State will borrow money to fund skilled trades training
March 3, 2015
Gov. Rick SNYDER and his administration today announced it would be sending community colleges $50 million to help them train students in skilled trades, and the up-front money will be borrowed and then paid back through legislative appropriations.
The Michigan Strategic Fund (MSF) is borrowing the money via bonds, which will have to be paid back in budget appropriations to be requested by the State Budget Office, according to briefing memos from the Michigan Economic Development Corp. (MEDC) outlining the process.
The bonds were first induced by the MSF board last fall and were authorized by the MSF board at its meeting today. Later on, Snyder held a press call to highlight the move, given it’s one of his top priorities and a “critical component” of the state’s $70 million strategy to address the skilled trades issue.
The MSF meeting and the MEDC memo provided more details about how the Community College Skilled Trades Equipment Program would be paid for.
The MSF will borrow up to $50 million in bonds to pay the grants to the community colleges, which will be matched in part by the community colleges that were selected. The 18 community colleges selected are putting up $21.5 million in matching funds, according to the Governor’s office.
But the State Budget Office will have to “agree to request an annual appropriation sufficient to cover debt service each year that the bonds are outstanding,” which the MSF will agree to use only toward the bonds, according to the memo.
But if the debt service payments aren’t appropriated, that will result “in the default of MSF on its obligations.” But it’s not clear what that means from the briefing memo, considering it also says the bond buyers assume the “appropriation risk” when they purchase the bonds.
Further, the memo warns the state’s credit rating could be at risk if the Legislature doesn’t fund the debt service on the bonds, so this “creates an incentive for the Legislature to appropriate funds in order to protect the rating on that debt and preserve the ability to issue such debt at competitive interest rates in the future.”
It wasn’t made clear which fiscal year will mark the first one the appropriation related to these bonds would be added to the budget. It’s also not clear what the anticipated per-year debt service will amount to as a result of these bonds. A series of questions sent to the MEDC weren’t returned Tuesday night.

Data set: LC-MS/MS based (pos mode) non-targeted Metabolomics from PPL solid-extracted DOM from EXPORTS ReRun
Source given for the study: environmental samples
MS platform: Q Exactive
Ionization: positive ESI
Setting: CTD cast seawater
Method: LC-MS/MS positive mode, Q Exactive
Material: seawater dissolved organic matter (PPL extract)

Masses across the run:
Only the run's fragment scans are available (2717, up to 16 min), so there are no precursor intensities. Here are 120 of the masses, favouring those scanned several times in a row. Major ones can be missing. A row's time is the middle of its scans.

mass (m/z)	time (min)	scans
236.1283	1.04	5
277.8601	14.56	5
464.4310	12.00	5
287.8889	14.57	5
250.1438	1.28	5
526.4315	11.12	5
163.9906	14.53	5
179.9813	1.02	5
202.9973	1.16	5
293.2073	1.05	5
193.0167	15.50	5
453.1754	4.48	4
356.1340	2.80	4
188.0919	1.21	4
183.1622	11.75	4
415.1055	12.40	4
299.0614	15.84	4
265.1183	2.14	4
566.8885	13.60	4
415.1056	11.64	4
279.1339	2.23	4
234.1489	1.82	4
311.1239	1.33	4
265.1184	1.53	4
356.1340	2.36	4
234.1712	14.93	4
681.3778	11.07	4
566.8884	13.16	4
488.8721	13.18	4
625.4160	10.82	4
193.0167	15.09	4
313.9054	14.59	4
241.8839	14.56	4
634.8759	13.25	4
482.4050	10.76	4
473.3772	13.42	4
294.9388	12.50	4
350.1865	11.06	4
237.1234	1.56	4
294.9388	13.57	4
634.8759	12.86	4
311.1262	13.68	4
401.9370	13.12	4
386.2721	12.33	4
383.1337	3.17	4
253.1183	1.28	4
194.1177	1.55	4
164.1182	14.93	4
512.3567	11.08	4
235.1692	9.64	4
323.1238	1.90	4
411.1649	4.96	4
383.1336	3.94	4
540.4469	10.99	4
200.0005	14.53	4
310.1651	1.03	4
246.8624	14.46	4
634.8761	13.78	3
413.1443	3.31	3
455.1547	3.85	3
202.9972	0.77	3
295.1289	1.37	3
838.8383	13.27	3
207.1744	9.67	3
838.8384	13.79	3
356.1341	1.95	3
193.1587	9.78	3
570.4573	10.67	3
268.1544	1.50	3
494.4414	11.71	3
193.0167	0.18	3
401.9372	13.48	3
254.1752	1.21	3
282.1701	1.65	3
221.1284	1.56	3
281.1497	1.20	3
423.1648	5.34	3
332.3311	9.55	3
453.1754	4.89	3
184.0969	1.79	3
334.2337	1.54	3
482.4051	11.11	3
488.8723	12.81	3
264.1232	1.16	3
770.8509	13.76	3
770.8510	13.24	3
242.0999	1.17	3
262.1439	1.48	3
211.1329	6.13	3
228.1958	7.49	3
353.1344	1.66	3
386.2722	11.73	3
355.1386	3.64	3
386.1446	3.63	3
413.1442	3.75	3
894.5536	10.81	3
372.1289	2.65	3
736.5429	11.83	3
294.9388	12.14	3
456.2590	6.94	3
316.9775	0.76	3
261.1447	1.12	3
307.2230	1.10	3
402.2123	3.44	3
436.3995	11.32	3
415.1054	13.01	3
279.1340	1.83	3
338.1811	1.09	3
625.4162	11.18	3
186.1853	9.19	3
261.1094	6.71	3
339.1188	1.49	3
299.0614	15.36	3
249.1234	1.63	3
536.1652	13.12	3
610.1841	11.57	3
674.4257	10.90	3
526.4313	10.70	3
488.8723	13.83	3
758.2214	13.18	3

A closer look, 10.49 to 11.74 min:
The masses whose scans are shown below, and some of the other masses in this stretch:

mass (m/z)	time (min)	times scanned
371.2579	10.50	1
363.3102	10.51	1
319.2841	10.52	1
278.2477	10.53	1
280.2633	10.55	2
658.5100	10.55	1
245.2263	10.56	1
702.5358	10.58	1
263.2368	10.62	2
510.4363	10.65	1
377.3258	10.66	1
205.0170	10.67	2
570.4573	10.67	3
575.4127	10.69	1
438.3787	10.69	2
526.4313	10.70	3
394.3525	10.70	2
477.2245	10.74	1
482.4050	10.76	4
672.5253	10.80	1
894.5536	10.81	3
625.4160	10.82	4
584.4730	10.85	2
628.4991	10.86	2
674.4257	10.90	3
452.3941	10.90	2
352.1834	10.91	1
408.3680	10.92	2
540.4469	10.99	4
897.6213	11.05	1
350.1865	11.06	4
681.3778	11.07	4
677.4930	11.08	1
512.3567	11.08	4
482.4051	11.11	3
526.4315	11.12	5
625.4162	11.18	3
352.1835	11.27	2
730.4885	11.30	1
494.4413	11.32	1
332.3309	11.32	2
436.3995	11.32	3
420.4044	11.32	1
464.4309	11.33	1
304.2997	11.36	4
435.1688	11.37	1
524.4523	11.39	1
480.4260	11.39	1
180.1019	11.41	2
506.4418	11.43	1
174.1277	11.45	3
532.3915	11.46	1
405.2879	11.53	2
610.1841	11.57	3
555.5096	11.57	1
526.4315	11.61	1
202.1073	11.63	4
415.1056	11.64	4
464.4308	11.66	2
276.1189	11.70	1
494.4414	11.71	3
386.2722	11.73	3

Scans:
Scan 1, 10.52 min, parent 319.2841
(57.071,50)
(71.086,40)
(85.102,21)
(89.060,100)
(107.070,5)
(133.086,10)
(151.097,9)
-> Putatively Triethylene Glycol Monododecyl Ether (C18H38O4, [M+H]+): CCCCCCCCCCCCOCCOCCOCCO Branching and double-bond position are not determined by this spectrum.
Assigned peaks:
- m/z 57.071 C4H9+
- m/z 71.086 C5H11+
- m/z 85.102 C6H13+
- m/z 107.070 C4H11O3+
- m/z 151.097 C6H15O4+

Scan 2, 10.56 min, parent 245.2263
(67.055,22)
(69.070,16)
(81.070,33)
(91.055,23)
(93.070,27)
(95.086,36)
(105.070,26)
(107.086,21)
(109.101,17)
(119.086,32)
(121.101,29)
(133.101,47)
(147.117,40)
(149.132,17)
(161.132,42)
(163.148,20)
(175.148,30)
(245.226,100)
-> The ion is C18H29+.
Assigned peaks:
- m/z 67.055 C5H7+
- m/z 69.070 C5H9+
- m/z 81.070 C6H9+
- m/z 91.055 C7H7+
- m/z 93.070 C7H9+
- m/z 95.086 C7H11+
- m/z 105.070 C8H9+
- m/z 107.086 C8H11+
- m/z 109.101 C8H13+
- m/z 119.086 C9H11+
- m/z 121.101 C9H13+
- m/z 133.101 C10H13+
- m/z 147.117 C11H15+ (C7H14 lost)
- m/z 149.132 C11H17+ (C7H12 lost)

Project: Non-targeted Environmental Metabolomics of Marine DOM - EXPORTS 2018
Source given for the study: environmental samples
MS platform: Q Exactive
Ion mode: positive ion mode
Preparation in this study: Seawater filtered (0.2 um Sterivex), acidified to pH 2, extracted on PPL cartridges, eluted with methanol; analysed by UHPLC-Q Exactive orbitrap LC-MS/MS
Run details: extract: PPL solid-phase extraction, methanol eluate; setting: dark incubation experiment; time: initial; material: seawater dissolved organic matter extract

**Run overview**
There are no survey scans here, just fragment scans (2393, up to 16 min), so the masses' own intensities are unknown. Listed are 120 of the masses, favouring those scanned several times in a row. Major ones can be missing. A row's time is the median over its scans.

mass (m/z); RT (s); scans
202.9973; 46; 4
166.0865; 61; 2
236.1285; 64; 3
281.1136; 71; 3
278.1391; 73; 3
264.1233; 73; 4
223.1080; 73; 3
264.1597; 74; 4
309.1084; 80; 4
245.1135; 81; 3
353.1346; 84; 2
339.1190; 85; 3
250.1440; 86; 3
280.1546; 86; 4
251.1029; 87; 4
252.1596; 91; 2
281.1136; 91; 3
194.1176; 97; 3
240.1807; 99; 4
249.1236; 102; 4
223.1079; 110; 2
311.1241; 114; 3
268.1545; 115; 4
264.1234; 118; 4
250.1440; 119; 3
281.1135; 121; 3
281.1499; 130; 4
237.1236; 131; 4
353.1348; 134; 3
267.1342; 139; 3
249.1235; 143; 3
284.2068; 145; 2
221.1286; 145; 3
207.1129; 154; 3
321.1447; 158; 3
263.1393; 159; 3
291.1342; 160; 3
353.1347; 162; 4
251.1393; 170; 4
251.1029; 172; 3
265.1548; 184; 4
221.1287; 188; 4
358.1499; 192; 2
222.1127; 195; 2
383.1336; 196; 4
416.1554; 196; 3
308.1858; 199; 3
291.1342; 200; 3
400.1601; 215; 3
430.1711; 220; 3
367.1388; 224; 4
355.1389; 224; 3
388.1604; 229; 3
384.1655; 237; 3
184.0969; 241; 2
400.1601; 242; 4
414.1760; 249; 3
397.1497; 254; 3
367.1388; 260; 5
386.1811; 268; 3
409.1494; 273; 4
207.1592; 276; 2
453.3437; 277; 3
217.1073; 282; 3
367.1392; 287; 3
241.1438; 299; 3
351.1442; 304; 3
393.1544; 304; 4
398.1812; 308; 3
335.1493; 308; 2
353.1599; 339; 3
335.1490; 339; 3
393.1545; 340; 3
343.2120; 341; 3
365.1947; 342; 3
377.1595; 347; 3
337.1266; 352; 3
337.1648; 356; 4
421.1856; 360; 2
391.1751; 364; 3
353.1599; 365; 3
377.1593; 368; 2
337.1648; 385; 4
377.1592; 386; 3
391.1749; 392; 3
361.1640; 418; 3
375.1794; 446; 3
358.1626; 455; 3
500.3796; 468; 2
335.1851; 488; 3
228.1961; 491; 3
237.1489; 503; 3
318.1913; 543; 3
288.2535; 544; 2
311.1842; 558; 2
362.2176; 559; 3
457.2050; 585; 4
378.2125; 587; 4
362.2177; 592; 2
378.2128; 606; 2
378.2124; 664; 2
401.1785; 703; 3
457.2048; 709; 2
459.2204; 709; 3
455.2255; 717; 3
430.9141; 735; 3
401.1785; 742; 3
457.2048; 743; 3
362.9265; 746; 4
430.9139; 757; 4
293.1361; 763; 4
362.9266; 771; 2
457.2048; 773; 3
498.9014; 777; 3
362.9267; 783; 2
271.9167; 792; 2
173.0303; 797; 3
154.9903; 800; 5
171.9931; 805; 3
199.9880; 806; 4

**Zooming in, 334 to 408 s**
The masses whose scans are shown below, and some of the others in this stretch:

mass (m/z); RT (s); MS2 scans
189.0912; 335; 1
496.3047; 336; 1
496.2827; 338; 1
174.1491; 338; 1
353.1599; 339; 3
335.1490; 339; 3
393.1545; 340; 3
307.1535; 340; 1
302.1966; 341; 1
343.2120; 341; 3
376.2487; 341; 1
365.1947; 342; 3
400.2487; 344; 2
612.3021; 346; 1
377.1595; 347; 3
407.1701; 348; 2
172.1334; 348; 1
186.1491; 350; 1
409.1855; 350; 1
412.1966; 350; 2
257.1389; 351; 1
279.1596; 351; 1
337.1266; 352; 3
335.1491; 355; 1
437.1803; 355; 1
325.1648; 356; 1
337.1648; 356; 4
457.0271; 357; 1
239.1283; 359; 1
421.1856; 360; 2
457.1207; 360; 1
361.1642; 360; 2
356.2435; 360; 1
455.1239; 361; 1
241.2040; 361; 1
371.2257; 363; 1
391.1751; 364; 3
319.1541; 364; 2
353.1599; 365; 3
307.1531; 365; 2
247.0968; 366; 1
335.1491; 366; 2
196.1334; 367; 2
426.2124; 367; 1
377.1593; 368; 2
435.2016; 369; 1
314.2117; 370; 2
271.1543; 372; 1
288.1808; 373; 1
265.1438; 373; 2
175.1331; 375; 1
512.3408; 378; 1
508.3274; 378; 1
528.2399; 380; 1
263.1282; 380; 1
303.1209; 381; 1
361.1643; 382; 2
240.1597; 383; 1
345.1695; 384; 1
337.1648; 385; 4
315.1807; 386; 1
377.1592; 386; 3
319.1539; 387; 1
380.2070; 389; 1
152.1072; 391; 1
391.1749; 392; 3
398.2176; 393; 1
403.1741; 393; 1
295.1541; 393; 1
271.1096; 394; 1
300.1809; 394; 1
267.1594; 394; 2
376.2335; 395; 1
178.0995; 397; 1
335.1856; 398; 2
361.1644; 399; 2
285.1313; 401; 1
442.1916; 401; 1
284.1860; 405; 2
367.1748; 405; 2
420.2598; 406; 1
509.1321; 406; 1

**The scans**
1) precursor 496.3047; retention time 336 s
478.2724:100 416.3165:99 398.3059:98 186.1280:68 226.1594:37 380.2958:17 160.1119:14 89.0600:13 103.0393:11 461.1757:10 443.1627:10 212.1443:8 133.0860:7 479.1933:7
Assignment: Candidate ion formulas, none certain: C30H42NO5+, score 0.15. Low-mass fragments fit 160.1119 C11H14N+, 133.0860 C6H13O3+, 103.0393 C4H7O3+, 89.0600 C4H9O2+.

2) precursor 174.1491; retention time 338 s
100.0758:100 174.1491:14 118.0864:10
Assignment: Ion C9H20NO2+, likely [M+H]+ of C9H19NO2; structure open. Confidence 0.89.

The program is supposed to provide funding to these community colleges so they can purchase equipment to better teach skilled trades to students and deliver “educational programs in high-wage, high skill and high-demand occupations.”
“We are positioning Michigan to become the national leader in developing talent,” Snyder said in a statement today. “This serious investment — one of the largest of its kind in the country — will tap our top-notch community colleges and help new students and adults looking for new opportunities gain the skills sought by companies looking to grow and expand, creating more and better jobs in Michigan.”
Washtenaw Community College, Oakland Community College, Muskegon Community College, Lansing Community College and Henry Ford College were among the colleges with the largest grants from the state, each one receiving more than $4 million each.
According to the MEDC memo, this same type of financing was used to pay the state’s portion of the Facility for Rare Isotope Beams (FRIB) project at Michigan State University
MIRS asked the MEDC CEO at the time, Mike FINNEY, about the appropriation risk associated with the FRIB bonds.
He said that the bond would be added to the other bonds the state finances each year for various projects, and it’s not in the state’s interest to default on any of them.
“It’s highly unlikely that the Legislature would not choose to authorize this particular appropriation versus all the other ones we have in the state budget,” he said.